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Daily Breakthrough, November 19, 1977
Page 16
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Daily Breakthrough, November 19, 1977 - Page 16. November 19, 1977. Special Collections, University of Houston Libraries. University of Houston Digital Library. Web. April 1, 2015. http://digital.lib.uh.edu/collection/feminist/item/6372/show/6351.

Disclaimer: This is a general citation for reference purposes. Please consult the most recent edition of your style manual for the proper formatting of the type of source you are citing. If the date given in the citation does not match the date on the digital item, use the more accurate date below the digital item.

(November 19, 1977). Daily Breakthrough, November 19, 1977 - Page 16. Houston and Texas Feminist and Lesbian Newsletters. Special Collections, University of Houston Libraries. Retrieved from http://digital.lib.uh.edu/collection/feminist/item/6372/show/6351

Disclaimer: This is a general citation for reference purposes. Please consult the most recent edition of your style manual for the proper formatting of the type of source you are citing. If the date given in the citation does not match the date on the digital item, use the more accurate date below the digital item.

Daily Breakthrough, November 19, 1977 - Page 16, November 19, 1977, Houston and Texas Feminist and Lesbian Newsletters, Special Collections, University of Houston Libraries, accessed April 1, 2015, http://digital.lib.uh.edu/collection/feminist/item/6372/show/6351.

Disclaimer: This is a general citation for reference purposes. Please consult the most recent edition of your style manual for the proper formatting of the type of source you are citing. If the date given in the citation does not match the date on the digital item, use the more accurate date below the digital item.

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Title Daily Breakthrough, November 19, 1977
Publisher Breakthrough Publishing Co.
Date November 19, 1977
Subject.Topical (LCSH)
  • Women--Texas--Periodicals
  • Feminism--United States--Periodicals
Subject.Geographic (TGN)
  • Houston, Texas
Genre (AAT)
  • Periodicals
Language English
Physical Description 37 page periodical
Type (DCMI)
  • Text
  • Image
Format (IMT)
  • image/jpeg
Original Item Location HQ1101 .B74
Original Item URL http://library.uh.edu/record=b2332726~S11
Digital Collection Houston and Texas Feminist and Lesbian Newsletters
Digital Collection URL http://digital.lib.uh.edu/collection/feminist
Repository Special Collections, University of Houston Libraries
Repository URL http://info.lib.uh.edu/about/campus-libraries-collections/special-collections
Use and Reproduction Educational use only, no other permissions given. Copyright to this resource is held by the content creator, author, artist or other entity, and is provided here for educational purposes only. It may not be reproduced or distributed in any format without written permission of the copyright owner. For more information please see UH Digital Library Fair Use policy on the UH Digital Library About page.
File Name index.cpd
Item Description
Title Page 16
File Name femin_201109_534ap.jpg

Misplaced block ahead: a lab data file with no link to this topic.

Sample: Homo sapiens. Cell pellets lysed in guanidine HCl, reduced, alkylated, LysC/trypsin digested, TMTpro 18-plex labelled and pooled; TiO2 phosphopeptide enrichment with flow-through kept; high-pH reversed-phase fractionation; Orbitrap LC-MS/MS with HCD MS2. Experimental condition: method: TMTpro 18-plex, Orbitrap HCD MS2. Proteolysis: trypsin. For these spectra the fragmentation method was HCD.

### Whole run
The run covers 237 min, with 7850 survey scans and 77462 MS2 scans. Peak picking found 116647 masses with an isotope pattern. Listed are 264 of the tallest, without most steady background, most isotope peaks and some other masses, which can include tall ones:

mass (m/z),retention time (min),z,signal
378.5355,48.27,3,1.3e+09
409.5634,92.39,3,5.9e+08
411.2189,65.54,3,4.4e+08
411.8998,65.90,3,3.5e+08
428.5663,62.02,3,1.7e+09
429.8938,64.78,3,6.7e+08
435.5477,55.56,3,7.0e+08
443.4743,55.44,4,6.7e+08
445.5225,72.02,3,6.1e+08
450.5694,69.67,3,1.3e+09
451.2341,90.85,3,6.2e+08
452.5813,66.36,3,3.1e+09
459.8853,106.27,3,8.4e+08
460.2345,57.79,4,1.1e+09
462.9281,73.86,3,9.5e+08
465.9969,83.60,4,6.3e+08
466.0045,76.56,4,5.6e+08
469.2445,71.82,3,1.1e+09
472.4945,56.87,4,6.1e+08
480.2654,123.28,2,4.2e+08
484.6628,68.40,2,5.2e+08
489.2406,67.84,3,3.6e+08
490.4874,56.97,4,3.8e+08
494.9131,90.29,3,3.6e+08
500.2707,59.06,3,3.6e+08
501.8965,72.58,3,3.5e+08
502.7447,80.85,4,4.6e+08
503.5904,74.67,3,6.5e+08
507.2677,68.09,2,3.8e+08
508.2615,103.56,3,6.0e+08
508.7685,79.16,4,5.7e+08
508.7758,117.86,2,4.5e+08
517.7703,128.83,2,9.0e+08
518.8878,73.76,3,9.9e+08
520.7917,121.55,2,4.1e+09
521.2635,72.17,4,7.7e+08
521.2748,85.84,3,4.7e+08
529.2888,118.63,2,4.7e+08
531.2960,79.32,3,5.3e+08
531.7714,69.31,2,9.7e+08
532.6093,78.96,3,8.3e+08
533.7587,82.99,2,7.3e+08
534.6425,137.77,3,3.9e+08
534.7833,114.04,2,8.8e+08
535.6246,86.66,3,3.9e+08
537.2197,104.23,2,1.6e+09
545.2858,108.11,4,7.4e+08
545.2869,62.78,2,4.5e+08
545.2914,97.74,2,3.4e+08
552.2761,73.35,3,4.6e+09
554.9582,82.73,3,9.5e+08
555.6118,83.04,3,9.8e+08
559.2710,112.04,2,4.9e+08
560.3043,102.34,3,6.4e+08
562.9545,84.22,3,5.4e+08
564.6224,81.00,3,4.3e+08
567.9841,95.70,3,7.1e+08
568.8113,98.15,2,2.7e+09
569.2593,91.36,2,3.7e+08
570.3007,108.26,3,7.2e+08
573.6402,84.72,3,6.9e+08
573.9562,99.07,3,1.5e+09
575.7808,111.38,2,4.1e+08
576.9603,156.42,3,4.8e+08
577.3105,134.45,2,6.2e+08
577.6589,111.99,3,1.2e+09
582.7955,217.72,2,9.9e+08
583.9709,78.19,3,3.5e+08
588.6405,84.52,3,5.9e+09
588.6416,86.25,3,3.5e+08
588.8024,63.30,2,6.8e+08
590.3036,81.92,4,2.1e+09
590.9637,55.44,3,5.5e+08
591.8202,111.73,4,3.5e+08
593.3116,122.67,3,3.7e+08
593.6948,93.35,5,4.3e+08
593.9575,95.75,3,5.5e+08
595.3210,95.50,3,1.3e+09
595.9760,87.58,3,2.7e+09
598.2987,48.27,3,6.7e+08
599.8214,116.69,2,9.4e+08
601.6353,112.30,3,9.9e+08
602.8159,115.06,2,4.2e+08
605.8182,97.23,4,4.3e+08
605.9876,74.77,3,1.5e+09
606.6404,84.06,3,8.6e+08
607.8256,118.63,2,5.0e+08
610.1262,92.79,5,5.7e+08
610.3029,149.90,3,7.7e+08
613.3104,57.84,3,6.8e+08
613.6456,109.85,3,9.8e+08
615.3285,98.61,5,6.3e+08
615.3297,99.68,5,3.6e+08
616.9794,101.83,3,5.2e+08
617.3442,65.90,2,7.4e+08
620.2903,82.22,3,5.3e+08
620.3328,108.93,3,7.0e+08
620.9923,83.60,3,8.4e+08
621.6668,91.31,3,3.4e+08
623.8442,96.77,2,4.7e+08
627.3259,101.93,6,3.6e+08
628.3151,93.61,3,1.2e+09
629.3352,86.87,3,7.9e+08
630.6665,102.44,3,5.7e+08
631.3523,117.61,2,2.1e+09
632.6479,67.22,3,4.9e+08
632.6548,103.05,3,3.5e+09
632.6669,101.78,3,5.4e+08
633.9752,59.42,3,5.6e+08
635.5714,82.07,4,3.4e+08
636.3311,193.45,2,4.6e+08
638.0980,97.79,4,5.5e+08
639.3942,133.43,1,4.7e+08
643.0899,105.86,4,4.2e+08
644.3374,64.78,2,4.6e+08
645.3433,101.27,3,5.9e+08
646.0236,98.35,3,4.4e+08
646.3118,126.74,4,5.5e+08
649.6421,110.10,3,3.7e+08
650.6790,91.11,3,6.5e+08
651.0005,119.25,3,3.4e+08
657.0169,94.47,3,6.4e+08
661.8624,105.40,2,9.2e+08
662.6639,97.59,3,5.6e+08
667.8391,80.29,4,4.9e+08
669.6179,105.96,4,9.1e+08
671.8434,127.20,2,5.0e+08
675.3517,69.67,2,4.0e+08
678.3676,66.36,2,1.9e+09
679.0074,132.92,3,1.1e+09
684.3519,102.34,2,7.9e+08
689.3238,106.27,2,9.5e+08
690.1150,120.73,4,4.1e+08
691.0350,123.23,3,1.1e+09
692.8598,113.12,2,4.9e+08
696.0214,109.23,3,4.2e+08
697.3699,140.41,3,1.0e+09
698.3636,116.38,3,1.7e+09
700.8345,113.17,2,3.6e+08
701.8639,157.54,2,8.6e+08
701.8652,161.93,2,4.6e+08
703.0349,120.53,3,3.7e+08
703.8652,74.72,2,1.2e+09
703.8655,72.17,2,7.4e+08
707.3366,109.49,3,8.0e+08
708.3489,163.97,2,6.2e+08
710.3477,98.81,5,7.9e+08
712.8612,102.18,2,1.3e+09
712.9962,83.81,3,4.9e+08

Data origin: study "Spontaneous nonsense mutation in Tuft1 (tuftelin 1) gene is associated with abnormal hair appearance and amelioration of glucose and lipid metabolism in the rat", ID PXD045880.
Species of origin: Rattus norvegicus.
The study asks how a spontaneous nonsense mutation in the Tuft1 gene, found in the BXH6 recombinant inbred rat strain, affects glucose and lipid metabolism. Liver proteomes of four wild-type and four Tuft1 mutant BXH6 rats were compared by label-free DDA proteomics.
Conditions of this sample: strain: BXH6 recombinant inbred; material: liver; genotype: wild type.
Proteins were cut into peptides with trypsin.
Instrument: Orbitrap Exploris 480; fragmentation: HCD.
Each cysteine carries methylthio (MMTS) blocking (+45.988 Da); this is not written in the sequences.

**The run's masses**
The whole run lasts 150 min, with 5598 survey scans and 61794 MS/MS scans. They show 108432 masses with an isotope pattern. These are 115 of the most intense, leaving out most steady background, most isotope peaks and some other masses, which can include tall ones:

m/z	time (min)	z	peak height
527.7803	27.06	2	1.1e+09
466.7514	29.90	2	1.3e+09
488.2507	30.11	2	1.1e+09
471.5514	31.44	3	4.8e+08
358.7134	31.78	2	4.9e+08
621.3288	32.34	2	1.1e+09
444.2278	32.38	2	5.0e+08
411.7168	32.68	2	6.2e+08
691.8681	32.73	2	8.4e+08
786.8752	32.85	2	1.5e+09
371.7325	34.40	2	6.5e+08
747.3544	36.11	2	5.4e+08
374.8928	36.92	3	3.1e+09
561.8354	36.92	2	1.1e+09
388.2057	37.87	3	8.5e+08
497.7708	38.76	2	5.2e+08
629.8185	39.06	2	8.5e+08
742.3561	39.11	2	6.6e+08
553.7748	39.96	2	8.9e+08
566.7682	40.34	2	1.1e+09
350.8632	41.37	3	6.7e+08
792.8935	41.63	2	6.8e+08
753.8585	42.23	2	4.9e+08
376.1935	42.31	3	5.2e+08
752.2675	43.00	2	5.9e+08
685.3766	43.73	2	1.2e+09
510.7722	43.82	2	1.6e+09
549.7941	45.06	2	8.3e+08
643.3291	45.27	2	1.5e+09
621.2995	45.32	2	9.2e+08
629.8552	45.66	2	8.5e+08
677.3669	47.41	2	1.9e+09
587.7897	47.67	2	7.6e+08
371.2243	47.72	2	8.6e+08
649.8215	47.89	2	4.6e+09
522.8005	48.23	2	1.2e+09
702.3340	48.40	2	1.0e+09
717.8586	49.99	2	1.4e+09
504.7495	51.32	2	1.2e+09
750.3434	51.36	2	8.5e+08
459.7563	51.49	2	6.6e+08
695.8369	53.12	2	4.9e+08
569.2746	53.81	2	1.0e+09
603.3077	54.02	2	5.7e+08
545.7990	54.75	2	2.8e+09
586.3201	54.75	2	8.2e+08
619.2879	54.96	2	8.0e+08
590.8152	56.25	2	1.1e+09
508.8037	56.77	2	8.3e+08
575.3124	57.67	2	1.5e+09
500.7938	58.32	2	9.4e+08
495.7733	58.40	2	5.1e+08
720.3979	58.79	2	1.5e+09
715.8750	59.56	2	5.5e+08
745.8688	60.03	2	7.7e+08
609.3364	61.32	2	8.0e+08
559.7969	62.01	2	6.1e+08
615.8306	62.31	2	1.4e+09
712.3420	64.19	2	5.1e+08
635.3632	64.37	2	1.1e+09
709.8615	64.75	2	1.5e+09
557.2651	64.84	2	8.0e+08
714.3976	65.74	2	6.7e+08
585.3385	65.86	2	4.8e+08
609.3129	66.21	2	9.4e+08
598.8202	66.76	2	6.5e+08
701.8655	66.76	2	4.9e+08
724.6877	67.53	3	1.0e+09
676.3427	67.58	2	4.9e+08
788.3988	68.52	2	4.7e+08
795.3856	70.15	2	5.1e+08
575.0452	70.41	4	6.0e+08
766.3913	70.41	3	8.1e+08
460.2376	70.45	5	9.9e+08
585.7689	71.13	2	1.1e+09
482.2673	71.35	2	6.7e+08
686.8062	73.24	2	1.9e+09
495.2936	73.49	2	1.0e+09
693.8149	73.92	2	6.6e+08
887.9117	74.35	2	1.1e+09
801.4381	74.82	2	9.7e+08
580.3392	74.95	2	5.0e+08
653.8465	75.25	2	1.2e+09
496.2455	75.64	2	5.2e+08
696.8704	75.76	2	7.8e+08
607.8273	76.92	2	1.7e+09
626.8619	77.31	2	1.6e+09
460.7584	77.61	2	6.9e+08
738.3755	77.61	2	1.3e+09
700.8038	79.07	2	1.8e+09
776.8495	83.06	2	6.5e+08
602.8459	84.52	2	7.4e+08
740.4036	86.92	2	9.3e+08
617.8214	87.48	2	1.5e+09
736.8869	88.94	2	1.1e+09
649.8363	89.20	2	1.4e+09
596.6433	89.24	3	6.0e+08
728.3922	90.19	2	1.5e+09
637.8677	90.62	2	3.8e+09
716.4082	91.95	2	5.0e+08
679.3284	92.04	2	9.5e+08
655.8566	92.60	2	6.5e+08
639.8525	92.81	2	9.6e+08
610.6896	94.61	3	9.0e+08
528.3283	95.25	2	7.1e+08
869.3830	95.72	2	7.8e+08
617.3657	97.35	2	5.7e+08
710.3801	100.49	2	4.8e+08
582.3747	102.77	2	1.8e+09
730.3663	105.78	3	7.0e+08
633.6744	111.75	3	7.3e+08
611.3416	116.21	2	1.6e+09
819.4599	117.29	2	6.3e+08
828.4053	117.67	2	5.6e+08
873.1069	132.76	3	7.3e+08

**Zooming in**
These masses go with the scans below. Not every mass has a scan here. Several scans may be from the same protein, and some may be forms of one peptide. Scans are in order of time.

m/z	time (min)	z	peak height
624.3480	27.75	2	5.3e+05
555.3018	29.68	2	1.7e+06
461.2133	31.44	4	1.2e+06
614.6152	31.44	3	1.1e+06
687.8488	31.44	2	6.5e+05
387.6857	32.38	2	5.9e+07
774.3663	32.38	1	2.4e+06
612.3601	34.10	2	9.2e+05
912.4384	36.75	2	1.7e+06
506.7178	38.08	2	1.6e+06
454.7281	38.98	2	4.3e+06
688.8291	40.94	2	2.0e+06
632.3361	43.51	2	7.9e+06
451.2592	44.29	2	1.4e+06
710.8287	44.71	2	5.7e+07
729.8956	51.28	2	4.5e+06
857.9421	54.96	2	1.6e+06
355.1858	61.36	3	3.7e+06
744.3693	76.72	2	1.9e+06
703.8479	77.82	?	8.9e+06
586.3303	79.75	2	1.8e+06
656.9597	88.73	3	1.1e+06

Transcript 1 • NNA ALLEN: media watch iii-ar"' **e**** DONNA ALLEN When Media Report to Women was started five years ago, no one thought the typical fledgling women's periodical with three to six mimeographed pages every other month, had much of a future. But most people were counting without the precision and tenacity of the unflappable Donna Allen. Today the 16-page newsletter, a compact compendium of the status of women and of feminist issues in every area of the media, is self-supporting through subscriptions. When Allen saw the problems with coverage of women's issues by the mainstream (white male) press, she decided to turn her talents to providing a forum for women. Soon Media Report was carrying news by and about women who worked in communications as well as information about how women are portrayed in media. In an interview with Matrix, the quarterly magazine of Women in Communications, Allen pointed out that women are still a minority in media production and management. "There are two ways in which women's progress toward full equality is hindered by this: First, women lack a means of communication. After all, if you don't know you can do some things or change other things, you probably won't do them. Second, women's progress is hindered by attacks by the media-the press divides us, and then asks why we are not together." Dr. Allen, economist, historian and author, is a member of the Media Committee, U.S. Commission on the Observance of International Women's Year and convenor of the Media Task Force, National Women's Agenda. In the January 1, 1976 edition of Media Report, she outlined Three Principles of Feminist Journalism to counter the problems created by a male-dominated press. They are: 1) "no attacks on people"; 2) " more factual information with full texts and direct quotes where possible"; and 3) "people should speak for themselves." While Allen uses these criteria for First of its kind: EQUALOGT CONTRACT I for Marry i rig, Married, or Cohabiting Adults Model agreement for living together equally, non sexist; Negotiation tool, discussion aid, relationship review, Do-It-Yourself work booklet with all tasks & roles negotiable. Sample agreements cover basic areas for living together, promote open exchange, reduce conflict & manipulation & lead to increased intimacy, autonomy & responsiveness. Legal precedents noted for feminist concepts, Humanistic guidelines for separation/divorce & reading references. Developed & tested professionally by J. & P. Baute. Copy $3.00 Quantity rates for classes & agencies; ask for lists of other forms & checklists used in developing awareness & communication skills in grps, edctn, cnslng. INSTITUTE FOR HUMAN RESPONSIVENESS Dept. H, 6200 Winchester Road Lexington, KY 40511 the selection and presentation of its news information in Media Report, she adds, "We have also found them useful as a standard for examining the performance of other media as well as our own. We believe that journalism based on these three principles is more respectful of people." These concepts challenge the traditional theory of mass communications which holds that using labels to describe sources, citing sources' opinions instead of provable facts, and paraphrasing quotes are sometimes acceptable practices in both news and feature stories. In discussing the problems that gave rise to the feminist journalism principles, Allen wrote, "These three basic criteria address the most common complaints women have about the communications media . . . and we believe that their application could constructively improve the conditions that give rise to each type of criticism: 1) that the image of women in media too often is derogatory, restrictive and inaccurate; 2) that the media do not carry enough news coverage of women's activities and issues, especially in light of the proportion of the public that are women; and 3) that insufficient employment of women in the media, particularly in policy-making positions, results in men speaking for the female 53 per cent of the population" (italics hers). Media Report to Women practices all that Allen preaches. Stories use extensive quotes, exact dates and sources' names. And the subscription rate of $15 a year is reduced to $10 for women who send a personal check or money order, since women in general are paid only two-thirds of men's wages. In addition to Media Report to Women, the Women's Institute for Freedom of the Press, also founded by Allen, publishes an annual index and directory which lists more than 500 women in media, women's presses, library collec tions and publishing houses. The Institute is a non-profit, tax-exempt organization devoted to research and publishing of practical and theoretical works on the communication of information. The Institute does research on all aspects of communication, studies the ways that freedom of the press can be extended to more people, and informs women who have a special interest in media of new developments in the field. One of the Institute's contributions to research is Women in Media: A Documentary Source Book by Maurine Beasley and Sheila Silver. The book, published in August of this year and distributed by the Institute, is a historical anthology beginning with Mary Katherine Goddard's 1970 "Petition to U.S. Senate," and ending with "Satellite Communication: Women in Media of the Future." Allen is not alone in her advocacy of press rights for women. Associates in the Institute include Passages author Gail Sheehy; Gloria Steinem and Patricia Carbine, founders of Ms. magazine; Women and Madness author Phyllis Chesler; Susan Brownmiller, author of Against Our Will; Robin Morgan, Sisterhood is Powerful author; also Janice Blue, Gabrielle Cosgriff and Gertrude Barnstone, founders of Houston Breakthrough. From Donna Allen's original idea, the Institute has grown to a network of approximately 400 associates around the country, all of them committed to non-" discriminatory employment of women in media and better coverage of women's issues. Media Report expands the network even further with some 1,000 individual subscriptions and about 500 more to libraries, journalism schools, editors and station managers To subscribe or share ideas, write Dr. Donna Allen, Women's Institute for Freedom of the Press, 3306 Ross Place N.W., Washington, D.C. 20008. 1 MIDLIFE ... the newsletter for young women over 35 In a complex world, MIDLIFE searches out the influences and events that affect the lives of its readers, recounts the information in simple, everyday language, and suggests appropriate action to effect change. MIDLIFE is easy to read, objective, practical, and strives to expand, enrich, and improve the direction and scope of your life. To subscribe, or to request a sample copy of MIDLIFE, clip on the dotted line below, fill out form, and send to: MIDLIFE Box 13475-B St. Petersburg, FL 33733 My check or cash enclosed for: One year subscription, 10 issues, $10.00 □ Sample copy $ 1.00 □ Name Address.. City State.. .Zip.. Afc. MAGAZINE CONGRATULATES THE WOMEN WHO HAVE COME TO HOUSTON TO MOVE HISTORY FORWARD IN THE NOVEMBER ISSUE: COUNTDOWN TO HOUSTON: MEMO FOR THE FIRST NATIONAL WOMEN'S CONFERENCE COMING UP IN DECEMBER: SPECIAL ISSUE: THE ARTS EXPLOSION WILL CHANGE YOUR LIFE! Ms. Magazine. A good place to find yourself. DAILY BREAKTHROUGH NOVEMBER 19, 1977 PAGE 15